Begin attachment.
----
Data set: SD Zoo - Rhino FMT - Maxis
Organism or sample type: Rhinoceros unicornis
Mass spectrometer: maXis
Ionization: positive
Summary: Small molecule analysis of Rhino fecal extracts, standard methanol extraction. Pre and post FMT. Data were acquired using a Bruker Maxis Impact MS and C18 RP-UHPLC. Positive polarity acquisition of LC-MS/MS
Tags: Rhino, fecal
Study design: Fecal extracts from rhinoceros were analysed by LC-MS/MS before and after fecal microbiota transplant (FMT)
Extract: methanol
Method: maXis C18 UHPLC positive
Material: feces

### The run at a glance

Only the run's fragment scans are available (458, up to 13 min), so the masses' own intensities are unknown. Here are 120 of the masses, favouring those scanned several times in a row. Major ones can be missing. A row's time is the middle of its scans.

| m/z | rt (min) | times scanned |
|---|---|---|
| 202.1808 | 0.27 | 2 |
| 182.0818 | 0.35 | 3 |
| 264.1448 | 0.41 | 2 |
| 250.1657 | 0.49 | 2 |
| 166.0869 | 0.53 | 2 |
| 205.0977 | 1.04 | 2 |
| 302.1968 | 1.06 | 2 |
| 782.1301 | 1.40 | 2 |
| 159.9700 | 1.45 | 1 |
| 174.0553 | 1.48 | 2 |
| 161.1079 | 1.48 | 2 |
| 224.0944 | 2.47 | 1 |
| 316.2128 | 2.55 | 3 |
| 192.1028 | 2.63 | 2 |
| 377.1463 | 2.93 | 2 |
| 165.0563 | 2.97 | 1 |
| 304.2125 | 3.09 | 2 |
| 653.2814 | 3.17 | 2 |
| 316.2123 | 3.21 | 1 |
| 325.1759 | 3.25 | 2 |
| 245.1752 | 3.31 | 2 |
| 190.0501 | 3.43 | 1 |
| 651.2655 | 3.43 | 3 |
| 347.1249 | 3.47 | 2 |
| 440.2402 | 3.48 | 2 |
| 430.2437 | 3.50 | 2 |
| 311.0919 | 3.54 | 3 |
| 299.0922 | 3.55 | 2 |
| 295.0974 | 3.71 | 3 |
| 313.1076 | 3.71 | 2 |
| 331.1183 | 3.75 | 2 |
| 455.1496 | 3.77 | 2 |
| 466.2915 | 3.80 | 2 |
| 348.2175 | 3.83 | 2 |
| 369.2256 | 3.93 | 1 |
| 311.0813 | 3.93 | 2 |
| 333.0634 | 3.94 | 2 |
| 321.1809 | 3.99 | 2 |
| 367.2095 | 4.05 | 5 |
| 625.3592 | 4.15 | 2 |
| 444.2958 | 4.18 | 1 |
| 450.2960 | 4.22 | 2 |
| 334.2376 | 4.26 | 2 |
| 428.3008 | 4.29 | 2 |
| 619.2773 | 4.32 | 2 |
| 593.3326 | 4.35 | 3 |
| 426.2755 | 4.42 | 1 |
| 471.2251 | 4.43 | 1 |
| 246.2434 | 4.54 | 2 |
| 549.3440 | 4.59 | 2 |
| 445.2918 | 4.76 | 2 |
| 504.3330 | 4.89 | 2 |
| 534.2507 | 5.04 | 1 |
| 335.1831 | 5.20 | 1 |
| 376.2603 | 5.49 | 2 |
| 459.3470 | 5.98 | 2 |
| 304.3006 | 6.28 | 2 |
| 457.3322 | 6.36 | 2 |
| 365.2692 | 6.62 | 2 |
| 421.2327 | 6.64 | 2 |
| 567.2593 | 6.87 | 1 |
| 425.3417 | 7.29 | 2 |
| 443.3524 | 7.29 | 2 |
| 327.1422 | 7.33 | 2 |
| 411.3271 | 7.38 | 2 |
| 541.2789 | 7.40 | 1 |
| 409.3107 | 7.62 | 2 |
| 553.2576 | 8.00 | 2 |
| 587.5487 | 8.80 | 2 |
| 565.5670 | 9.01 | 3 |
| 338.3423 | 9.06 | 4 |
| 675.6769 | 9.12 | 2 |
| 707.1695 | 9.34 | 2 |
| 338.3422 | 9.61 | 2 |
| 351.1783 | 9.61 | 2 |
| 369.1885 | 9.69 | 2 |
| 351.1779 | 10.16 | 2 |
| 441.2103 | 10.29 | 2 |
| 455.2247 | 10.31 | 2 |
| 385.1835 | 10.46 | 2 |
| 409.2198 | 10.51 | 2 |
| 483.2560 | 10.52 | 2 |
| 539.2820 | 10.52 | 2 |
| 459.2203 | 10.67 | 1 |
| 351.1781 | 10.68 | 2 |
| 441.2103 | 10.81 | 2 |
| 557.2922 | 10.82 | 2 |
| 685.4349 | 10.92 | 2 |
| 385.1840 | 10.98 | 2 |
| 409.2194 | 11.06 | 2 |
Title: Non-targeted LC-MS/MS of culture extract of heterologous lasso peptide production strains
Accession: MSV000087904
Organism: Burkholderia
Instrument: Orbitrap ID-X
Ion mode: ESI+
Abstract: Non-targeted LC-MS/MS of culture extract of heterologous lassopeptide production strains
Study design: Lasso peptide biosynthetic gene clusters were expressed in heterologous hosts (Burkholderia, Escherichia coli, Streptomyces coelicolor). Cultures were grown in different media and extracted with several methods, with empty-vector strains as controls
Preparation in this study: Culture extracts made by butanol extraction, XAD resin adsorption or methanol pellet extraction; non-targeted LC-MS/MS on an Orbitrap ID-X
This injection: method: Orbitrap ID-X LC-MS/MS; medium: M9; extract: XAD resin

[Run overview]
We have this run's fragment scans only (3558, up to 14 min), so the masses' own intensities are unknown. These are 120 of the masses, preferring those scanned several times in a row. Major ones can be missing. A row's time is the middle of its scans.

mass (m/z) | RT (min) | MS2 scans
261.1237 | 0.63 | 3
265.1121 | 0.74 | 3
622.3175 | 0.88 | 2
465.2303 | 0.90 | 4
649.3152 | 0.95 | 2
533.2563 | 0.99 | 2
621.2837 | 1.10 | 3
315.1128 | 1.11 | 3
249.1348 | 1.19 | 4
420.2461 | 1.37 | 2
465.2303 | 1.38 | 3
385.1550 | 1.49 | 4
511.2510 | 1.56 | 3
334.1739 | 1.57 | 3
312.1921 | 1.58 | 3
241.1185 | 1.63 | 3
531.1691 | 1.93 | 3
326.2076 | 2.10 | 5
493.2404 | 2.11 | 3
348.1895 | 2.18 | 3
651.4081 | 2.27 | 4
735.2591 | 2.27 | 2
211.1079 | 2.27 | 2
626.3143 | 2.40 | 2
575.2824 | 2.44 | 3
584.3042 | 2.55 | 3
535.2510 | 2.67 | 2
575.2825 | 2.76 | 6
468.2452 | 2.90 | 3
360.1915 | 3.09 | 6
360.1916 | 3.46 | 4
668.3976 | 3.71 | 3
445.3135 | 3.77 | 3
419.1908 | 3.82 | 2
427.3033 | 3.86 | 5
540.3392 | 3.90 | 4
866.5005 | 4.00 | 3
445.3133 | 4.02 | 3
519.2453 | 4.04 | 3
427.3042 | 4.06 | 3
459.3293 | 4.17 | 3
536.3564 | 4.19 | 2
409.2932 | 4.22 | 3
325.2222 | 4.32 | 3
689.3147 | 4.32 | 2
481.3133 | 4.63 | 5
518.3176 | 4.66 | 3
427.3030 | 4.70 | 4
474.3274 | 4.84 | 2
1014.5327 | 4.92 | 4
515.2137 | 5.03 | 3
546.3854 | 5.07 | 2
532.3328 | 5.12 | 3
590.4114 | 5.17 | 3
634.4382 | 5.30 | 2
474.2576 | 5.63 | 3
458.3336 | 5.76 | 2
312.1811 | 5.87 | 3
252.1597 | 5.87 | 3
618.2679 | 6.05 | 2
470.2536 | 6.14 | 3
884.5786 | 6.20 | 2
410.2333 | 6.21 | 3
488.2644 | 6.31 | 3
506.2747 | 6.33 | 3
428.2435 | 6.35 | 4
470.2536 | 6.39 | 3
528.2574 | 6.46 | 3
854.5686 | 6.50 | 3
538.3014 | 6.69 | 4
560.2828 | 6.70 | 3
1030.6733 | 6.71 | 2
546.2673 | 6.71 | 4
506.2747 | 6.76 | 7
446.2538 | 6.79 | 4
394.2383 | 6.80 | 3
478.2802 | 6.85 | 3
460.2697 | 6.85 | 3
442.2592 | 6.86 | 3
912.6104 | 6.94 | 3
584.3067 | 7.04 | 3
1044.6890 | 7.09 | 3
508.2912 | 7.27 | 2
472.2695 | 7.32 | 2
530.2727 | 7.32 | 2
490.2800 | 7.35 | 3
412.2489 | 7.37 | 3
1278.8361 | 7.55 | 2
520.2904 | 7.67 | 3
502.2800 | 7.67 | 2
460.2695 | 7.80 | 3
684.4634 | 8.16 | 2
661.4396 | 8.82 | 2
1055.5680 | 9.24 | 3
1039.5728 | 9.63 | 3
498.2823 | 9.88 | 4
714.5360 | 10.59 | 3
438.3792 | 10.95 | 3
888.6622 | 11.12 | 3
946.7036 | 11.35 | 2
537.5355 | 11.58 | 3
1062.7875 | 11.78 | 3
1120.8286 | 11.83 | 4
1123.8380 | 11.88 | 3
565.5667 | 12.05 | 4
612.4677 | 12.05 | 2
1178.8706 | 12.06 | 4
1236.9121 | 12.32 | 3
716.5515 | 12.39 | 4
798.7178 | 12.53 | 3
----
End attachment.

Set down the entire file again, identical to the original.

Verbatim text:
Data set: SD Zoo - Rhino FMT - Maxis
Organism or sample type: Rhinoceros unicornis
Mass spectrometer: maXis
Ionization: positive
Summary: Small molecule analysis of Rhino fecal extracts, standard methanol extraction. Pre and post FMT. Data were acquired using a Bruker Maxis Impact MS and C18 RP-UHPLC. Positive polarity acquisition of LC-MS/MS
Tags: Rhino, fecal
Study design: Fecal extracts from rhinoceros were analysed by LC-MS/MS before and after fecal microbiota transplant (FMT)
Extract: methanol
Method: maXis C18 UHPLC positive
Material: feces

### The run at a glance

Only the run's fragment scans are available (458, up to 13 min), so the masses' own intensities are unknown. Here are 120 of the masses, favouring those scanned several times in a row. Major ones can be missing. A row's time is the middle of its scans.

| m/z | rt (min) | times scanned |
|---|---|---|
| 202.1808 | 0.27 | 2 |
| 182.0818 | 0.35 | 3 |
| 264.1448 | 0.41 | 2 |
| 250.1657 | 0.49 | 2 |
| 166.0869 | 0.53 | 2 |
| 205.0977 | 1.04 | 2 |
| 302.1968 | 1.06 | 2 |
| 782.1301 | 1.40 | 2 |
| 159.9700 | 1.45 | 1 |
| 174.0553 | 1.48 | 2 |
| 161.1079 | 1.48 | 2 |
| 224.0944 | 2.47 | 1 |
| 316.2128 | 2.55 | 3 |
| 192.1028 | 2.63 | 2 |
| 377.1463 | 2.93 | 2 |
| 165.0563 | 2.97 | 1 |
| 304.2125 | 3.09 | 2 |
| 653.2814 | 3.17 | 2 |
| 316.2123 | 3.21 | 1 |
| 325.1759 | 3.25 | 2 |
| 245.1752 | 3.31 | 2 |
| 190.0501 | 3.43 | 1 |
| 651.2655 | 3.43 | 3 |
| 347.1249 | 3.47 | 2 |
| 440.2402 | 3.48 | 2 |
| 430.2437 | 3.50 | 2 |
| 311.0919 | 3.54 | 3 |
| 299.0922 | 3.55 | 2 |
| 295.0974 | 3.71 | 3 |
| 313.1076 | 3.71 | 2 |
| 331.1183 | 3.75 | 2 |
| 455.1496 | 3.77 | 2 |
| 466.2915 | 3.80 | 2 |
| 348.2175 | 3.83 | 2 |
| 369.2256 | 3.93 | 1 |
| 311.0813 | 3.93 | 2 |
| 333.0634 | 3.94 | 2 |
| 321.1809 | 3.99 | 2 |
| 367.2095 | 4.05 | 5 |
| 625.3592 | 4.15 | 2 |
| 444.2958 | 4.18 | 1 |
| 450.2960 | 4.22 | 2 |
| 334.2376 | 4.26 | 2 |
| 428.3008 | 4.29 | 2 |
| 619.2773 | 4.32 | 2 |
| 593.3326 | 4.35 | 3 |
| 426.2755 | 4.42 | 1 |
| 471.2251 | 4.43 | 1 |
| 246.2434 | 4.54 | 2 |
| 549.3440 | 4.59 | 2 |
| 445.2918 | 4.76 | 2 |
| 504.3330 | 4.89 | 2 |
| 534.2507 | 5.04 | 1 |
| 335.1831 | 5.20 | 1 |
| 376.2603 | 5.49 | 2 |
| 459.3470 | 5.98 | 2 |
| 304.3006 | 6.28 | 2 |
| 457.3322 | 6.36 | 2 |
| 365.2692 | 6.62 | 2 |
| 421.2327 | 6.64 | 2 |
| 567.2593 | 6.87 | 1 |
| 425.3417 | 7.29 | 2 |
| 443.3524 | 7.29 | 2 |
| 327.1422 | 7.33 | 2 |
| 411.3271 | 7.38 | 2 |
| 541.2789 | 7.40 | 1 |
| 409.3107 | 7.62 | 2 |
| 553.2576 | 8.00 | 2 |
| 587.5487 | 8.80 | 2 |
| 565.5670 | 9.01 | 3 |
| 338.3423 | 9.06 | 4 |
| 675.6769 | 9.12 | 2 |
| 707.1695 | 9.34 | 2 |
| 338.3422 | 9.61 | 2 |
| 351.1783 | 9.61 | 2 |
| 369.1885 | 9.69 | 2 |
| 351.1779 | 10.16 | 2 |
| 441.2103 | 10.29 | 2 |
| 455.2247 | 10.31 | 2 |
| 385.1835 | 10.46 | 2 |
| 409.2198 | 10.51 | 2 |
| 483.2560 | 10.52 | 2 |
| 539.2820 | 10.52 | 2 |
| 459.2203 | 10.67 | 1 |
| 351.1781 | 10.68 | 2 |
| 441.2103 | 10.81 | 2 |
| 557.2922 | 10.82 | 2 |
| 685.4349 | 10.92 | 2 |
| 385.1840 | 10.98 | 2 |
| 409.2194 | 11.06 | 2 |
Title: Non-targeted LC-MS/MS of culture extract of heterologous lasso peptide production strains
Accession: MSV000087904
Organism: Burkholderia
Instrument: Orbitrap ID-X
Ion mode: ESI+
Abstract: Non-targeted LC-MS/MS of culture extract of heterologous lassopeptide production strains
Study design: Lasso peptide biosynthetic gene clusters were expressed in heterologous hosts (Burkholderia, Escherichia coli, Streptomyces coelicolor). Cultures were grown in different media and extracted with several methods, with empty-vector strains as controls
Preparation in this study: Culture extracts made by butanol extraction, XAD resin adsorption or methanol pellet extraction; non-targeted LC-MS/MS on an Orbitrap ID-X
This injection: method: Orbitrap ID-X LC-MS/MS; medium: M9; extract: XAD resin

[Run overview]
We have this run's fragment scans only (3558, up to 14 min), so the masses' own intensities are unknown. These are 120 of the masses, preferring those scanned several times in a row. Major ones can be missing. A row's time is the middle of its scans.

mass (m/z) | RT (min) | MS2 scans
261.1237 | 0.63 | 3
265.1121 | 0.74 | 3
622.3175 | 0.88 | 2
465.2303 | 0.90 | 4
649.3152 | 0.95 | 2
533.2563 | 0.99 | 2
621.2837 | 1.10 | 3
315.1128 | 1.11 | 3
249.1348 | 1.19 | 4
420.2461 | 1.37 | 2
465.2303 | 1.38 | 3
385.1550 | 1.49 | 4
511.2510 | 1.56 | 3
334.1739 | 1.57 | 3
312.1921 | 1.58 | 3
241.1185 | 1.63 | 3
531.1691 | 1.93 | 3
326.2076 | 2.10 | 5
493.2404 | 2.11 | 3
348.1895 | 2.18 | 3
651.4081 | 2.27 | 4
735.2591 | 2.27 | 2
211.1079 | 2.27 | 2
626.3143 | 2.40 | 2
575.2824 | 2.44 | 3
584.3042 | 2.55 | 3
535.2510 | 2.67 | 2
575.2825 | 2.76 | 6
468.2452 | 2.90 | 3
360.1915 | 3.09 | 6
360.1916 | 3.46 | 4
668.3976 | 3.71 | 3
445.3135 | 3.77 | 3
419.1908 | 3.82 | 2
427.3033 | 3.86 | 5
540.3392 | 3.90 | 4
866.5005 | 4.00 | 3
445.3133 | 4.02 | 3
519.2453 | 4.04 | 3
427.3042 | 4.06 | 3
459.3293 | 4.17 | 3
536.3564 | 4.19 | 2
409.2932 | 4.22 | 3
325.2222 | 4.32 | 3
689.3147 | 4.32 | 2
481.3133 | 4.63 | 5
518.3176 | 4.66 | 3
427.3030 | 4.70 | 4
474.3274 | 4.84 | 2
1014.5327 | 4.92 | 4
515.2137 | 5.03 | 3
546.3854 | 5.07 | 2
532.3328 | 5.12 | 3
590.4114 | 5.17 | 3
634.4382 | 5.30 | 2
474.2576 | 5.63 | 3
458.3336 | 5.76 | 2
312.1811 | 5.87 | 3
252.1597 | 5.87 | 3
618.2679 | 6.05 | 2
470.2536 | 6.14 | 3
884.5786 | 6.20 | 2
410.2333 | 6.21 | 3
488.2644 | 6.31 | 3
506.2747 | 6.33 | 3
428.2435 | 6.35 | 4
470.2536 | 6.39 | 3
528.2574 | 6.46 | 3
854.5686 | 6.50 | 3
538.3014 | 6.69 | 4
560.2828 | 6.70 | 3
1030.6733 | 6.71 | 2
546.2673 | 6.71 | 4
506.2747 | 6.76 | 7
446.2538 | 6.79 | 4
394.2383 | 6.80 | 3
478.2802 | 6.85 | 3
460.2697 | 6.85 | 3
442.2592 | 6.86 | 3
912.6104 | 6.94 | 3
584.3067 | 7.04 | 3
1044.6890 | 7.09 | 3
508.2912 | 7.27 | 2
472.2695 | 7.32 | 2
530.2727 | 7.32 | 2
490.2800 | 7.35 | 3
412.2489 | 7.37 | 3
1278.8361 | 7.55 | 2
520.2904 | 7.67 | 3
502.2800 | 7.67 | 2
460.2695 | 7.80 | 3
684.4634 | 8.16 | 2
661.4396 | 8.82 | 2
1055.5680 | 9.24 | 3
1039.5728 | 9.63 | 3
498.2823 | 9.88 | 4
714.5360 | 10.59 | 3
438.3792 | 10.95 | 3
888.6622 | 11.12 | 3
946.7036 | 11.35 | 2
537.5355 | 11.58 | 3
1062.7875 | 11.78 | 3
1120.8286 | 11.83 | 4
1123.8380 | 11.88 | 3
565.5667 | 12.05 | 4
612.4677 | 12.05 | 2
1178.8706 | 12.06 | 4
1236.9121 | 12.32 | 3
716.5515 | 12.39 | 4
798.7178 | 12.53 | 3